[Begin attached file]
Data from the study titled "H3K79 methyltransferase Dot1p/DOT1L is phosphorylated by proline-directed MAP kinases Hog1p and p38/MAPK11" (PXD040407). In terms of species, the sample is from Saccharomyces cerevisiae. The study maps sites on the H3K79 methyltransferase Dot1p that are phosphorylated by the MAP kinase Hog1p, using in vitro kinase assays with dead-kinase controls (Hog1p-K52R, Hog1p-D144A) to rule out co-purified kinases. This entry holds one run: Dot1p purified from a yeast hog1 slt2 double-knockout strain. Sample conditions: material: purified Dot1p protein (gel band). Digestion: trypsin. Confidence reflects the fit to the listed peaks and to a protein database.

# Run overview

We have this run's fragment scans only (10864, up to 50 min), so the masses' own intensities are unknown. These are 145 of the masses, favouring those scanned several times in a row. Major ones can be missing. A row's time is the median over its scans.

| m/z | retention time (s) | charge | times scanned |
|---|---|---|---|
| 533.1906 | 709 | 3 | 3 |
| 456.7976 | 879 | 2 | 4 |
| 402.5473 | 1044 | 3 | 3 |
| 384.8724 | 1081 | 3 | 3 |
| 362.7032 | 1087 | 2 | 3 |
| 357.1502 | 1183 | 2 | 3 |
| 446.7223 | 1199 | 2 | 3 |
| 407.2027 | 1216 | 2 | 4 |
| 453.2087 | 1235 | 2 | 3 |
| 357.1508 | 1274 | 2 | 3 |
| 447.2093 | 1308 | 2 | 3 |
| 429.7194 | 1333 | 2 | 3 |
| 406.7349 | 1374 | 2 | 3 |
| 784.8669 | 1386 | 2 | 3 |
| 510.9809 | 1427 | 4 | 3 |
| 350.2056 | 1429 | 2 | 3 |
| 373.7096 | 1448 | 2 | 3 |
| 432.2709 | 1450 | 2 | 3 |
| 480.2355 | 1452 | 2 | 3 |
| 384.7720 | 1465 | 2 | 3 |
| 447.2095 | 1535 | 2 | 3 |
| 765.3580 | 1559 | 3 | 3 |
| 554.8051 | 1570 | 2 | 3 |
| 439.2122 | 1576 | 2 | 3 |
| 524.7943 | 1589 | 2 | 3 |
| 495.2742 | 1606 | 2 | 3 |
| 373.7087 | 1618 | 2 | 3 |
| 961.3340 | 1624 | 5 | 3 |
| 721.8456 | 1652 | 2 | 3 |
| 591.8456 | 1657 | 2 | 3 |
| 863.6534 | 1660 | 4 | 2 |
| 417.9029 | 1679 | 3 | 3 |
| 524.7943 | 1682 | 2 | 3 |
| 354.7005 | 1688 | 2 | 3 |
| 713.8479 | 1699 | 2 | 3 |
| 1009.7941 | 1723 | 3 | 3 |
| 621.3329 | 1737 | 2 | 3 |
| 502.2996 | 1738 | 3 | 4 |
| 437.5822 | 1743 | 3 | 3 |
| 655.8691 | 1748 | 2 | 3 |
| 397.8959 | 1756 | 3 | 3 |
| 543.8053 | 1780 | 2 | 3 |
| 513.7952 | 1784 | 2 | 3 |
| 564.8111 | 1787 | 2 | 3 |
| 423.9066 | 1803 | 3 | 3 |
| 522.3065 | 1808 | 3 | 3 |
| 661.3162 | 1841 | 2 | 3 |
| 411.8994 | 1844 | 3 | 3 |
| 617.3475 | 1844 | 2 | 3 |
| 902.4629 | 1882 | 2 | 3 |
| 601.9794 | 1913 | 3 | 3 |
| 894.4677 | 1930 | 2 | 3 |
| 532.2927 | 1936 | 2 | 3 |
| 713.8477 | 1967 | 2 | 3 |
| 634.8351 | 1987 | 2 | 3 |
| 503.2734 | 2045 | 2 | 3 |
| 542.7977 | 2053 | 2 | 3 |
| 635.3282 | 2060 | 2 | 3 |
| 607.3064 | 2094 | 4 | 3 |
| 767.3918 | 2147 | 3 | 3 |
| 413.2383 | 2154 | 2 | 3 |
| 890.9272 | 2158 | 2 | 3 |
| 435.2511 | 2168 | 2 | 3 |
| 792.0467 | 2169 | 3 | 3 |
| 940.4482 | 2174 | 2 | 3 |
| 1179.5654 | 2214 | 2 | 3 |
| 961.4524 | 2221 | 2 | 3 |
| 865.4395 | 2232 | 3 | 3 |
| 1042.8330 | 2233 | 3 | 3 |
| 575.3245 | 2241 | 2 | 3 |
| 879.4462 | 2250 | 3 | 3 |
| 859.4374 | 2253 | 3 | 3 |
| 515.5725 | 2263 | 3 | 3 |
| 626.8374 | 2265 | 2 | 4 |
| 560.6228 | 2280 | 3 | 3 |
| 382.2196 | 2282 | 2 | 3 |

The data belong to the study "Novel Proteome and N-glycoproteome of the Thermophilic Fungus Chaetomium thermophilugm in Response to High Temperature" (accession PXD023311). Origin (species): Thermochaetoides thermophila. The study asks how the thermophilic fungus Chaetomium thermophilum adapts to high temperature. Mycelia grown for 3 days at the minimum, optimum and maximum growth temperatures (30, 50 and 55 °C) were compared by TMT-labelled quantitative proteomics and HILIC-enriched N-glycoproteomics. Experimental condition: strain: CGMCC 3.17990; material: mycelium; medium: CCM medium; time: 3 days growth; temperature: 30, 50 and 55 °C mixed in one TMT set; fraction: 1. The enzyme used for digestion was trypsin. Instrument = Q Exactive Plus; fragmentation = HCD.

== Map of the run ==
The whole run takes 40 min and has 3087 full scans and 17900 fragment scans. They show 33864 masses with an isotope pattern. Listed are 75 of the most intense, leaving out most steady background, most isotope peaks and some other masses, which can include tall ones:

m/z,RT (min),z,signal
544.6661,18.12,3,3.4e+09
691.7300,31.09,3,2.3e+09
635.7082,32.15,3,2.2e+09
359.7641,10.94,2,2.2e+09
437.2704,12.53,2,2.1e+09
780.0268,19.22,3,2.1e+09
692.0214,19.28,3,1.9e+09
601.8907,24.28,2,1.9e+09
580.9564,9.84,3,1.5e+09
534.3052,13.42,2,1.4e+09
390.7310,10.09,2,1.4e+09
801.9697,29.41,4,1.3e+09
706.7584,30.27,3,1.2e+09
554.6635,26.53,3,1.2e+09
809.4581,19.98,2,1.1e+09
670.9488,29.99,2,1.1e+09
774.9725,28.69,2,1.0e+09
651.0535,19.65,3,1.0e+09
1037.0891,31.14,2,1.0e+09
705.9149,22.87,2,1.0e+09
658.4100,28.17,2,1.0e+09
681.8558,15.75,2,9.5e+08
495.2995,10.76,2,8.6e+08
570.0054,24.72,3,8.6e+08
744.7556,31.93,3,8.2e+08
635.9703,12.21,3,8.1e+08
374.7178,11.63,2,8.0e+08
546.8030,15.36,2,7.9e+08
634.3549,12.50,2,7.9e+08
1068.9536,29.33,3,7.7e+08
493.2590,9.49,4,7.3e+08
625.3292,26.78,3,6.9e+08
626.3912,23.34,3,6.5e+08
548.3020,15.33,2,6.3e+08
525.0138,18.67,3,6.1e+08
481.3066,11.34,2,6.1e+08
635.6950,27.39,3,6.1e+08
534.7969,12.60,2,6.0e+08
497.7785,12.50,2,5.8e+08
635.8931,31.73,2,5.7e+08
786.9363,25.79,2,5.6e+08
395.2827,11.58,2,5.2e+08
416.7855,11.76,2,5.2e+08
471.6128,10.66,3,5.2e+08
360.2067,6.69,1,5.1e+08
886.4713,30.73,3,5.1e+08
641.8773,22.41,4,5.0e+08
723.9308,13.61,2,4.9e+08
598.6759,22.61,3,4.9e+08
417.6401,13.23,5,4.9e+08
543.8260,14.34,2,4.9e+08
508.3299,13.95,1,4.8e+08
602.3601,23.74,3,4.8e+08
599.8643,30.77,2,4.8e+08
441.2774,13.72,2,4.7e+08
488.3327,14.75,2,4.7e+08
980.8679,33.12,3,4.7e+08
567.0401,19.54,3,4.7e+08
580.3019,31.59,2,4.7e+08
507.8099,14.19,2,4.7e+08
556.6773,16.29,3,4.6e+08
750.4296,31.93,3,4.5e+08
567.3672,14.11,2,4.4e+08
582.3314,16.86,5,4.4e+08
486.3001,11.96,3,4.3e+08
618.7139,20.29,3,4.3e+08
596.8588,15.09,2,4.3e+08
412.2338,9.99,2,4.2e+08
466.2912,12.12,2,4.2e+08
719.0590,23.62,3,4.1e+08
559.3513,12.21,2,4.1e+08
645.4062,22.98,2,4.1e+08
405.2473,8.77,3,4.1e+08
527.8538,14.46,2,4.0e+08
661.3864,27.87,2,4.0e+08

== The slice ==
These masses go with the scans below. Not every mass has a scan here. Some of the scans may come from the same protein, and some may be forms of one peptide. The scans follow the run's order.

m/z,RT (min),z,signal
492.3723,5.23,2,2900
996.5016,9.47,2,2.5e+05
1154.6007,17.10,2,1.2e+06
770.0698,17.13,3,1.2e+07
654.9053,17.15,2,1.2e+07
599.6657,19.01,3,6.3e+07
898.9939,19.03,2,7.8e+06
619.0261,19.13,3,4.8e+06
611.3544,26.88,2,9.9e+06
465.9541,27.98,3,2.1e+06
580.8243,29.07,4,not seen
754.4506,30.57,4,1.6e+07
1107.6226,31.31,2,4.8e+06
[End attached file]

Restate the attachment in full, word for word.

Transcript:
Data from the study titled "H3K79 methyltransferase Dot1p/DOT1L is phosphorylated by proline-directed MAP kinases Hog1p and p38/MAPK11" (PXD040407). In terms of species, the sample is from Saccharomyces cerevisiae. The study maps sites on the H3K79 methyltransferase Dot1p that are phosphorylated by the MAP kinase Hog1p, using in vitro kinase assays with dead-kinase controls (Hog1p-K52R, Hog1p-D144A) to rule out co-purified kinases. This entry holds one run: Dot1p purified from a yeast hog1 slt2 double-knockout strain. Sample conditions: material: purified Dot1p protein (gel band). Digestion: trypsin. Confidence reflects the fit to the listed peaks and to a protein database.

# Run overview

We have this run's fragment scans only (10864, up to 50 min), so the masses' own intensities are unknown. These are 145 of the masses, favouring those scanned several times in a row. Major ones can be missing. A row's time is the median over its scans.

| m/z | retention time (s) | charge | times scanned |
|---|---|---|---|
| 533.1906 | 709 | 3 | 3 |
| 456.7976 | 879 | 2 | 4 |
| 402.5473 | 1044 | 3 | 3 |
| 384.8724 | 1081 | 3 | 3 |
| 362.7032 | 1087 | 2 | 3 |
| 357.1502 | 1183 | 2 | 3 |
| 446.7223 | 1199 | 2 | 3 |
| 407.2027 | 1216 | 2 | 4 |
| 453.2087 | 1235 | 2 | 3 |
| 357.1508 | 1274 | 2 | 3 |
| 447.2093 | 1308 | 2 | 3 |
| 429.7194 | 1333 | 2 | 3 |
| 406.7349 | 1374 | 2 | 3 |
| 784.8669 | 1386 | 2 | 3 |
| 510.9809 | 1427 | 4 | 3 |
| 350.2056 | 1429 | 2 | 3 |
| 373.7096 | 1448 | 2 | 3 |
| 432.2709 | 1450 | 2 | 3 |
| 480.2355 | 1452 | 2 | 3 |
| 384.7720 | 1465 | 2 | 3 |
| 447.2095 | 1535 | 2 | 3 |
| 765.3580 | 1559 | 3 | 3 |
| 554.8051 | 1570 | 2 | 3 |
| 439.2122 | 1576 | 2 | 3 |
| 524.7943 | 1589 | 2 | 3 |
| 495.2742 | 1606 | 2 | 3 |
| 373.7087 | 1618 | 2 | 3 |
| 961.3340 | 1624 | 5 | 3 |
| 721.8456 | 1652 | 2 | 3 |
| 591.8456 | 1657 | 2 | 3 |
| 863.6534 | 1660 | 4 | 2 |
| 417.9029 | 1679 | 3 | 3 |
| 524.7943 | 1682 | 2 | 3 |
| 354.7005 | 1688 | 2 | 3 |
| 713.8479 | 1699 | 2 | 3 |
| 1009.7941 | 1723 | 3 | 3 |
| 621.3329 | 1737 | 2 | 3 |
| 502.2996 | 1738 | 3 | 4 |
| 437.5822 | 1743 | 3 | 3 |
| 655.8691 | 1748 | 2 | 3 |
| 397.8959 | 1756 | 3 | 3 |
| 543.8053 | 1780 | 2 | 3 |
| 513.7952 | 1784 | 2 | 3 |
| 564.8111 | 1787 | 2 | 3 |
| 423.9066 | 1803 | 3 | 3 |
| 522.3065 | 1808 | 3 | 3 |
| 661.3162 | 1841 | 2 | 3 |
| 411.8994 | 1844 | 3 | 3 |
| 617.3475 | 1844 | 2 | 3 |
| 902.4629 | 1882 | 2 | 3 |
| 601.9794 | 1913 | 3 | 3 |
| 894.4677 | 1930 | 2 | 3 |
| 532.2927 | 1936 | 2 | 3 |
| 713.8477 | 1967 | 2 | 3 |
| 634.8351 | 1987 | 2 | 3 |
| 503.2734 | 2045 | 2 | 3 |
| 542.7977 | 2053 | 2 | 3 |
| 635.3282 | 2060 | 2 | 3 |
| 607.3064 | 2094 | 4 | 3 |
| 767.3918 | 2147 | 3 | 3 |
| 413.2383 | 2154 | 2 | 3 |
| 890.9272 | 2158 | 2 | 3 |
| 435.2511 | 2168 | 2 | 3 |
| 792.0467 | 2169 | 3 | 3 |
| 940.4482 | 2174 | 2 | 3 |
| 1179.5654 | 2214 | 2 | 3 |
| 961.4524 | 2221 | 2 | 3 |
| 865.4395 | 2232 | 3 | 3 |
| 1042.8330 | 2233 | 3 | 3 |
| 575.3245 | 2241 | 2 | 3 |
| 879.4462 | 2250 | 3 | 3 |
| 859.4374 | 2253 | 3 | 3 |
| 515.5725 | 2263 | 3 | 3 |
| 626.8374 | 2265 | 2 | 4 |
| 560.6228 | 2280 | 3 | 3 |
| 382.2196 | 2282 | 2 | 3 |

The data belong to the study "Novel Proteome and N-glycoproteome of the Thermophilic Fungus Chaetomium thermophilugm in Response to High Temperature" (accession PXD023311). Origin (species): Thermochaetoides thermophila. The study asks how the thermophilic fungus Chaetomium thermophilum adapts to high temperature. Mycelia grown for 3 days at the minimum, optimum and maximum growth temperatures (30, 50 and 55 °C) were compared by TMT-labelled quantitative proteomics and HILIC-enriched N-glycoproteomics. Experimental condition: strain: CGMCC 3.17990; material: mycelium; medium: CCM medium; time: 3 days growth; temperature: 30, 50 and 55 °C mixed in one TMT set; fraction: 1. The enzyme used for digestion was trypsin. Instrument = Q Exactive Plus; fragmentation = HCD.

== Map of the run ==
The whole run takes 40 min and has 3087 full scans and 17900 fragment scans. They show 33864 masses with an isotope pattern. Listed are 75 of the most intense, leaving out most steady background, most isotope peaks and some other masses, which can include tall ones:

m/z,RT (min),z,signal
544.6661,18.12,3,3.4e+09
691.7300,31.09,3,2.3e+09
635.7082,32.15,3,2.2e+09
359.7641,10.94,2,2.2e+09
437.2704,12.53,2,2.1e+09
780.0268,19.22,3,2.1e+09
692.0214,19.28,3,1.9e+09
601.8907,24.28,2,1.9e+09
580.9564,9.84,3,1.5e+09
534.3052,13.42,2,1.4e+09
390.7310,10.09,2,1.4e+09
801.9697,29.41,4,1.3e+09
706.7584,30.27,3,1.2e+09
554.6635,26.53,3,1.2e+09
809.4581,19.98,2,1.1e+09
670.9488,29.99,2,1.1e+09
774.9725,28.69,2,1.0e+09
651.0535,19.65,3,1.0e+09
1037.0891,31.14,2,1.0e+09
705.9149,22.87,2,1.0e+09
658.4100,28.17,2,1.0e+09
681.8558,15.75,2,9.5e+08
495.2995,10.76,2,8.6e+08
570.0054,24.72,3,8.6e+08
744.7556,31.93,3,8.2e+08
635.9703,12.21,3,8.1e+08
374.7178,11.63,2,8.0e+08
546.8030,15.36,2,7.9e+08
634.3549,12.50,2,7.9e+08
1068.9536,29.33,3,7.7e+08
493.2590,9.49,4,7.3e+08
625.3292,26.78,3,6.9e+08
626.3912,23.34,3,6.5e+08
548.3020,15.33,2,6.3e+08
525.0138,18.67,3,6.1e+08
481.3066,11.34,2,6.1e+08
635.6950,27.39,3,6.1e+08
534.7969,12.60,2,6.0e+08
497.7785,12.50,2,5.8e+08
635.8931,31.73,2,5.7e+08
786.9363,25.79,2,5.6e+08
395.2827,11.58,2,5.2e+08
416.7855,11.76,2,5.2e+08
471.6128,10.66,3,5.2e+08
360.2067,6.69,1,5.1e+08
886.4713,30.73,3,5.1e+08
641.8773,22.41,4,5.0e+08
723.9308,13.61,2,4.9e+08
598.6759,22.61,3,4.9e+08
417.6401,13.23,5,4.9e+08
543.8260,14.34,2,4.9e+08
508.3299,13.95,1,4.8e+08
602.3601,23.74,3,4.8e+08
599.8643,30.77,2,4.8e+08
441.2774,13.72,2,4.7e+08
488.3327,14.75,2,4.7e+08
980.8679,33.12,3,4.7e+08
567.0401,19.54,3,4.7e+08
580.3019,31.59,2,4.7e+08
507.8099,14.19,2,4.7e+08
556.6773,16.29,3,4.6e+08
750.4296,31.93,3,4.5e+08
567.3672,14.11,2,4.4e+08
582.3314,16.86,5,4.4e+08
486.3001,11.96,3,4.3e+08
618.7139,20.29,3,4.3e+08
596.8588,15.09,2,4.3e+08
412.2338,9.99,2,4.2e+08
466.2912,12.12,2,4.2e+08
719.0590,23.62,3,4.1e+08
559.3513,12.21,2,4.1e+08
645.4062,22.98,2,4.1e+08
405.2473,8.77,3,4.1e+08
527.8538,14.46,2,4.0e+08
661.3864,27.87,2,4.0e+08

== The slice ==
These masses go with the scans below. Not every mass has a scan here. Some of the scans may come from the same protein, and some may be forms of one peptide. The scans follow the run's order.

m/z,RT (min),z,signal
492.3723,5.23,2,2900
996.5016,9.47,2,2.5e+05
1154.6007,17.10,2,1.2e+06
770.0698,17.13,3,1.2e+07
654.9053,17.15,2,1.2e+07
599.6657,19.01,3,6.3e+07
898.9939,19.03,2,7.8e+06
619.0261,19.13,3,4.8e+06
611.3544,26.88,2,9.9e+06
465.9541,27.98,3,2.1e+06
580.8243,29.07,4,not seen
754.4506,30.57,4,1.6e+07
1107.6226,31.31,2,4.8e+06